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Marking the Centenary of Franz Kafka’s Death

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Today, on the centenary of Franz Kafka’s death, we at the Leo Baeck Institute London take a moment to reflect on the legacy of one of the most enigmatic and influential writers of the 20th century.  

Kafka’s friend Felix Weltsch (cousin of the LBI London’s first director Robert Weltsch) wrote an essay for the first issue of the Leo Baeck Institute Year Book in 1956, titled ‘The Rise and Fall of the Jewish-German Symbiosis: The Case of Franz Kafka’. Weltsch’s essay explores Jewish assimilation into German culture in early 20th century Prague, of which Kafka and Weltsch were both prime examples. Weltsch highlights how Prague’s Jews, influenced by the Austrian government, embraced German culture, language, and literature. This assimilation was reflected in various cultural institutions, such as the German Theatre, which was heavily supported by Jews. Kafka’s literary journey, deeply rooted in German language and culture, also reflected a gradual awakening of his Jewish consciousness. The essay underscores Kafka’s position as a symbol of the intertwined Jewish-German cultural experience.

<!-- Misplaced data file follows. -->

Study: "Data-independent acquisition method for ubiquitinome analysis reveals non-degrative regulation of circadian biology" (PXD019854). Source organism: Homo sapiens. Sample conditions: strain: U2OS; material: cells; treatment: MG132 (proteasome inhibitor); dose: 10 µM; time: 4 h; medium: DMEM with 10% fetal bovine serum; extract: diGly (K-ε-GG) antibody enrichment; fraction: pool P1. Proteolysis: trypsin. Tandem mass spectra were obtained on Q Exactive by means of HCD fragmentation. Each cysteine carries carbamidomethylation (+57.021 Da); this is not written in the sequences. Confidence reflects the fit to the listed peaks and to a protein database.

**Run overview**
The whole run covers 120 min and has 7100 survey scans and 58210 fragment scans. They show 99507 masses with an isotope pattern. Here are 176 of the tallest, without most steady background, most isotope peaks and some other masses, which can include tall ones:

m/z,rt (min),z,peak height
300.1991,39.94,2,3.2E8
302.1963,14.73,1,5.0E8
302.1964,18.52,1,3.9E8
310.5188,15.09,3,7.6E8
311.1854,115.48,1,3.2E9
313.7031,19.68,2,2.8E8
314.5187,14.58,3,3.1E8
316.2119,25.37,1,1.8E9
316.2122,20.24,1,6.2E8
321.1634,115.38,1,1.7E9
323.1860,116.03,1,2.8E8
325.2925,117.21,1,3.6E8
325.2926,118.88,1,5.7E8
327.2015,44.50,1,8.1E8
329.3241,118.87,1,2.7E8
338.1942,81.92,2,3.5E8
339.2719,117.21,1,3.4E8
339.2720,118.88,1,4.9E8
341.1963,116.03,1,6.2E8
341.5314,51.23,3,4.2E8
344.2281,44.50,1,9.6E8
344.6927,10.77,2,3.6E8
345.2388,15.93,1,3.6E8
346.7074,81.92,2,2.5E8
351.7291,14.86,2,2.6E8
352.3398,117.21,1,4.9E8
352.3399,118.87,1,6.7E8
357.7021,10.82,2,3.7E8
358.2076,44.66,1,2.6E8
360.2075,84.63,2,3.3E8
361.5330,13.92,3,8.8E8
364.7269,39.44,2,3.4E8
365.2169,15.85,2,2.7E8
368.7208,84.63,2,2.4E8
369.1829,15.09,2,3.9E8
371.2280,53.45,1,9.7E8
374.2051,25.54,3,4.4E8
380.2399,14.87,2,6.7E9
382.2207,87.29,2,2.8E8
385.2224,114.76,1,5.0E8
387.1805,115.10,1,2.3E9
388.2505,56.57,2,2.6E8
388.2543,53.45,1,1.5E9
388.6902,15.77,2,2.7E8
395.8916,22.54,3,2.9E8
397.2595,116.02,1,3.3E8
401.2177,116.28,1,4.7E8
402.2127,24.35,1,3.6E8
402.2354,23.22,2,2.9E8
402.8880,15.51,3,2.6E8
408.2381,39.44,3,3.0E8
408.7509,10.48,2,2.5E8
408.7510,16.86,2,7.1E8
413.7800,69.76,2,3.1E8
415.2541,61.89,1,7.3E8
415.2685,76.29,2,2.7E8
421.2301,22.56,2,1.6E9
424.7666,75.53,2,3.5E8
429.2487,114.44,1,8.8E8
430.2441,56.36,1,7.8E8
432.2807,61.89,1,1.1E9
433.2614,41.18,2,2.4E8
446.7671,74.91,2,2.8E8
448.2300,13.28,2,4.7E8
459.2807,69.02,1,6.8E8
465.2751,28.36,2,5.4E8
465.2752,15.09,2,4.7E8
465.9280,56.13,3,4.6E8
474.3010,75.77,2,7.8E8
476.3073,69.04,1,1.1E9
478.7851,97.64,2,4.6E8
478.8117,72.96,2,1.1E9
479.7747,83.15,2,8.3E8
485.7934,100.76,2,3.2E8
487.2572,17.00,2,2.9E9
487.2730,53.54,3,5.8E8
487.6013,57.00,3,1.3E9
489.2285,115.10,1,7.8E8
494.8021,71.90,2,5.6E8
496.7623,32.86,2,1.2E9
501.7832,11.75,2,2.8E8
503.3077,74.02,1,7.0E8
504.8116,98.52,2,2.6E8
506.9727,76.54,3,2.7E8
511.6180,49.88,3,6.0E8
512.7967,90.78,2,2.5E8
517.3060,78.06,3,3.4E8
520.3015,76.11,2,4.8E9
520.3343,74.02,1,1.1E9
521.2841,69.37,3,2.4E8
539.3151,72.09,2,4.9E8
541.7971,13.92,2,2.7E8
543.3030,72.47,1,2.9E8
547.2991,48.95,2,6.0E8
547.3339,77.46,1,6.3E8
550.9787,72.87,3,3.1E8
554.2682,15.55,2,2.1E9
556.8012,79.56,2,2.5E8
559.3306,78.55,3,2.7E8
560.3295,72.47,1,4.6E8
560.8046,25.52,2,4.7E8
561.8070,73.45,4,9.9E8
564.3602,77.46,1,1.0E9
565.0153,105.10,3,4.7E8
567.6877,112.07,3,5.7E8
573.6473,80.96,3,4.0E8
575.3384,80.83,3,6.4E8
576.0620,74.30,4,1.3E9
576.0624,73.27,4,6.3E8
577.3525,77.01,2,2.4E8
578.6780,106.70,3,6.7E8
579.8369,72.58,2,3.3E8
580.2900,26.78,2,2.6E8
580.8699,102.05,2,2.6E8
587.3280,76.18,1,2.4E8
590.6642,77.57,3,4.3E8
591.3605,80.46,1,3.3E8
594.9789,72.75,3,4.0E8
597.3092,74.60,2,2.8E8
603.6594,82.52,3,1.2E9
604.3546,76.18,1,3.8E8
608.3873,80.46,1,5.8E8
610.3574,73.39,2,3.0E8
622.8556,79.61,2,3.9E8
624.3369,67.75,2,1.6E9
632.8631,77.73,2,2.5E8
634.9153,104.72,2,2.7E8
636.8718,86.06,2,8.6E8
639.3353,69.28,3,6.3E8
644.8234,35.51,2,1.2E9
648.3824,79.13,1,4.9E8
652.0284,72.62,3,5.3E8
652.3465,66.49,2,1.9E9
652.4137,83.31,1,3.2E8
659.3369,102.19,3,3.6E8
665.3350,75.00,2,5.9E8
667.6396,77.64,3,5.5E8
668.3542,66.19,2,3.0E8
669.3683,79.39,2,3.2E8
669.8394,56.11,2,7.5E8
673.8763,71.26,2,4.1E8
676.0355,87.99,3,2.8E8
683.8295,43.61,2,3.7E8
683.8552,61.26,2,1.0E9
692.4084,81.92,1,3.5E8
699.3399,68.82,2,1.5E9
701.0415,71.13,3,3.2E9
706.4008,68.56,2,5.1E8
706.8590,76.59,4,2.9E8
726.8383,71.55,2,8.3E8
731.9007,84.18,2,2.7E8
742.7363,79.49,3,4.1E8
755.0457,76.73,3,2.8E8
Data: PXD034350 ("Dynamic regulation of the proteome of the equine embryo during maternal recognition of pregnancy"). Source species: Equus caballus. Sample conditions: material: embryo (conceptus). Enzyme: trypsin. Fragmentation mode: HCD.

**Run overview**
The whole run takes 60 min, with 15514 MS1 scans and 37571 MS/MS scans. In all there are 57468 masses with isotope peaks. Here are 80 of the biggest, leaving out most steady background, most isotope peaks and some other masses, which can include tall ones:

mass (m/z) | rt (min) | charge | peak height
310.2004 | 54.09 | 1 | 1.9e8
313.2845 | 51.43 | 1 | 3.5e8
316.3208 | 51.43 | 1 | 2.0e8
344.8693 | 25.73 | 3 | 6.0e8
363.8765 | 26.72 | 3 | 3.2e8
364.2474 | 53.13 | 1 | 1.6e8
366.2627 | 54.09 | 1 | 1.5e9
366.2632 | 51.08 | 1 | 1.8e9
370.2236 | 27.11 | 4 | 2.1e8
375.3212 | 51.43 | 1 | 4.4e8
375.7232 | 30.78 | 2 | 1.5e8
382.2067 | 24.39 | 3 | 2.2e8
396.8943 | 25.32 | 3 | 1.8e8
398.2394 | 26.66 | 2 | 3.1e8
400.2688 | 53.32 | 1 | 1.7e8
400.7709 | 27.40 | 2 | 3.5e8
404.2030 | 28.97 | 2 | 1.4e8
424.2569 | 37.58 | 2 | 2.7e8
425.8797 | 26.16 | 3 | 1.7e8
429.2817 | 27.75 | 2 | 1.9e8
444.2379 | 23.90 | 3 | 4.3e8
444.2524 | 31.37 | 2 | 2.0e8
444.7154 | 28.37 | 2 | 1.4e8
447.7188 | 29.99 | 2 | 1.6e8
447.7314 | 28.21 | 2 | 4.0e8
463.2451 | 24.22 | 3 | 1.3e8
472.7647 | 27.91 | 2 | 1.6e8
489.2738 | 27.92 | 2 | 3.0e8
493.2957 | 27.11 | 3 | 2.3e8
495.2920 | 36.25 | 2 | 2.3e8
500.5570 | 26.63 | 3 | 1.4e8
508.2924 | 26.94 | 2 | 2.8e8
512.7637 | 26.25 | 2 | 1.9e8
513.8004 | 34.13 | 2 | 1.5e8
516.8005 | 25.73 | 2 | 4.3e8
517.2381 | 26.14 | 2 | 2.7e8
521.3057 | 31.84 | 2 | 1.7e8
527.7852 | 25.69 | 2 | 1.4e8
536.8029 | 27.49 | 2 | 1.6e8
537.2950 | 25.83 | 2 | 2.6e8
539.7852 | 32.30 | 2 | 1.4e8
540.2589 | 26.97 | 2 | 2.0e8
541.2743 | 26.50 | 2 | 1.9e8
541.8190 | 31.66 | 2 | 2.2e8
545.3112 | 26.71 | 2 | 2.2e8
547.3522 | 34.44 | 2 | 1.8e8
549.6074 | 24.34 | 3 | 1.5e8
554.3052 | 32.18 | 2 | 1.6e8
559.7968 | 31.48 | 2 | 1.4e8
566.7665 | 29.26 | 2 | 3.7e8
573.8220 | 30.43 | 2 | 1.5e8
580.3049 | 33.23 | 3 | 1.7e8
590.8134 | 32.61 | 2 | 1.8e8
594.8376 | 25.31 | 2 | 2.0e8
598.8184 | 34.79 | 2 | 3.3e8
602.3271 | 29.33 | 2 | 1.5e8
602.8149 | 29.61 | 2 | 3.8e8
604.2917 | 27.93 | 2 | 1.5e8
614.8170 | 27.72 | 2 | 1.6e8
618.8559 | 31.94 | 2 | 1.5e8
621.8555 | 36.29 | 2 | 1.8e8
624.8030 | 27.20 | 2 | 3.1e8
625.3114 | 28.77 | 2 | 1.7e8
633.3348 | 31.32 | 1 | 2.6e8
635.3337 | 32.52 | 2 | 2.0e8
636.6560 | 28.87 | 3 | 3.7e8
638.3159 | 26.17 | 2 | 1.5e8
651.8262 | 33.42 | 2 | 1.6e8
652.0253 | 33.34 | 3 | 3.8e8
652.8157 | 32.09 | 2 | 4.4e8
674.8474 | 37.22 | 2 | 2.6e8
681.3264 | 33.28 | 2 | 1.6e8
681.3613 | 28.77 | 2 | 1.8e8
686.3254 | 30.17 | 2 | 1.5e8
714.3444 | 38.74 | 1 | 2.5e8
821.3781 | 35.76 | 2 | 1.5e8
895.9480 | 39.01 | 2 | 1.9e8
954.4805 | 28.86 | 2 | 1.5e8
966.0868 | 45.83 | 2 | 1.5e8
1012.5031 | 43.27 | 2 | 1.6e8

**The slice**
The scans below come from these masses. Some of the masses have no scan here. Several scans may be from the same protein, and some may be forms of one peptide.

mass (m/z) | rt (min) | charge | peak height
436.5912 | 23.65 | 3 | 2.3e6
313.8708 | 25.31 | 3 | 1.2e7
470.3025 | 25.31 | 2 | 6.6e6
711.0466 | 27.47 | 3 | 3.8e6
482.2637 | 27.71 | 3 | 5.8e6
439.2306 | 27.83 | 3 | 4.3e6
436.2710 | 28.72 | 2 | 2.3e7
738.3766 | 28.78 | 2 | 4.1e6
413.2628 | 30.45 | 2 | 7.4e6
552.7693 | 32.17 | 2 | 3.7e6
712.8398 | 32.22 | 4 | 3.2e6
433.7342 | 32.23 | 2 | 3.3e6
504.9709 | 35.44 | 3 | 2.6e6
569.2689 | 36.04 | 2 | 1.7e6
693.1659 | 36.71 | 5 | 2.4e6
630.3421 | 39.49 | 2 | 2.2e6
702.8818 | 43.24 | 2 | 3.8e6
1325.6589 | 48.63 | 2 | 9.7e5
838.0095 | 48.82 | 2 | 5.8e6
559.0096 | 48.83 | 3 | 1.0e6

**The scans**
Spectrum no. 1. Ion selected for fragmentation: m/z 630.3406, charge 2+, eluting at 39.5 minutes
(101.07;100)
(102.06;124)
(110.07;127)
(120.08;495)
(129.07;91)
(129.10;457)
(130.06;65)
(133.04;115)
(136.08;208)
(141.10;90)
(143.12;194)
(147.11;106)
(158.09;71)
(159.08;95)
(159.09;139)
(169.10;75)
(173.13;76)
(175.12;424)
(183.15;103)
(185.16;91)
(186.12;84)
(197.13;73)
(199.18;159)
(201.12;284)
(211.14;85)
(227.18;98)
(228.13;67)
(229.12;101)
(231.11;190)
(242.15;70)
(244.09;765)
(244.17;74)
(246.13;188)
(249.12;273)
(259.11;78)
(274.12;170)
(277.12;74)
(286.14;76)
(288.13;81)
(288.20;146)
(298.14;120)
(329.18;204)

The full article can be read here: 

Photo credit: Digibaeck, "Portrait of Franz Kafka"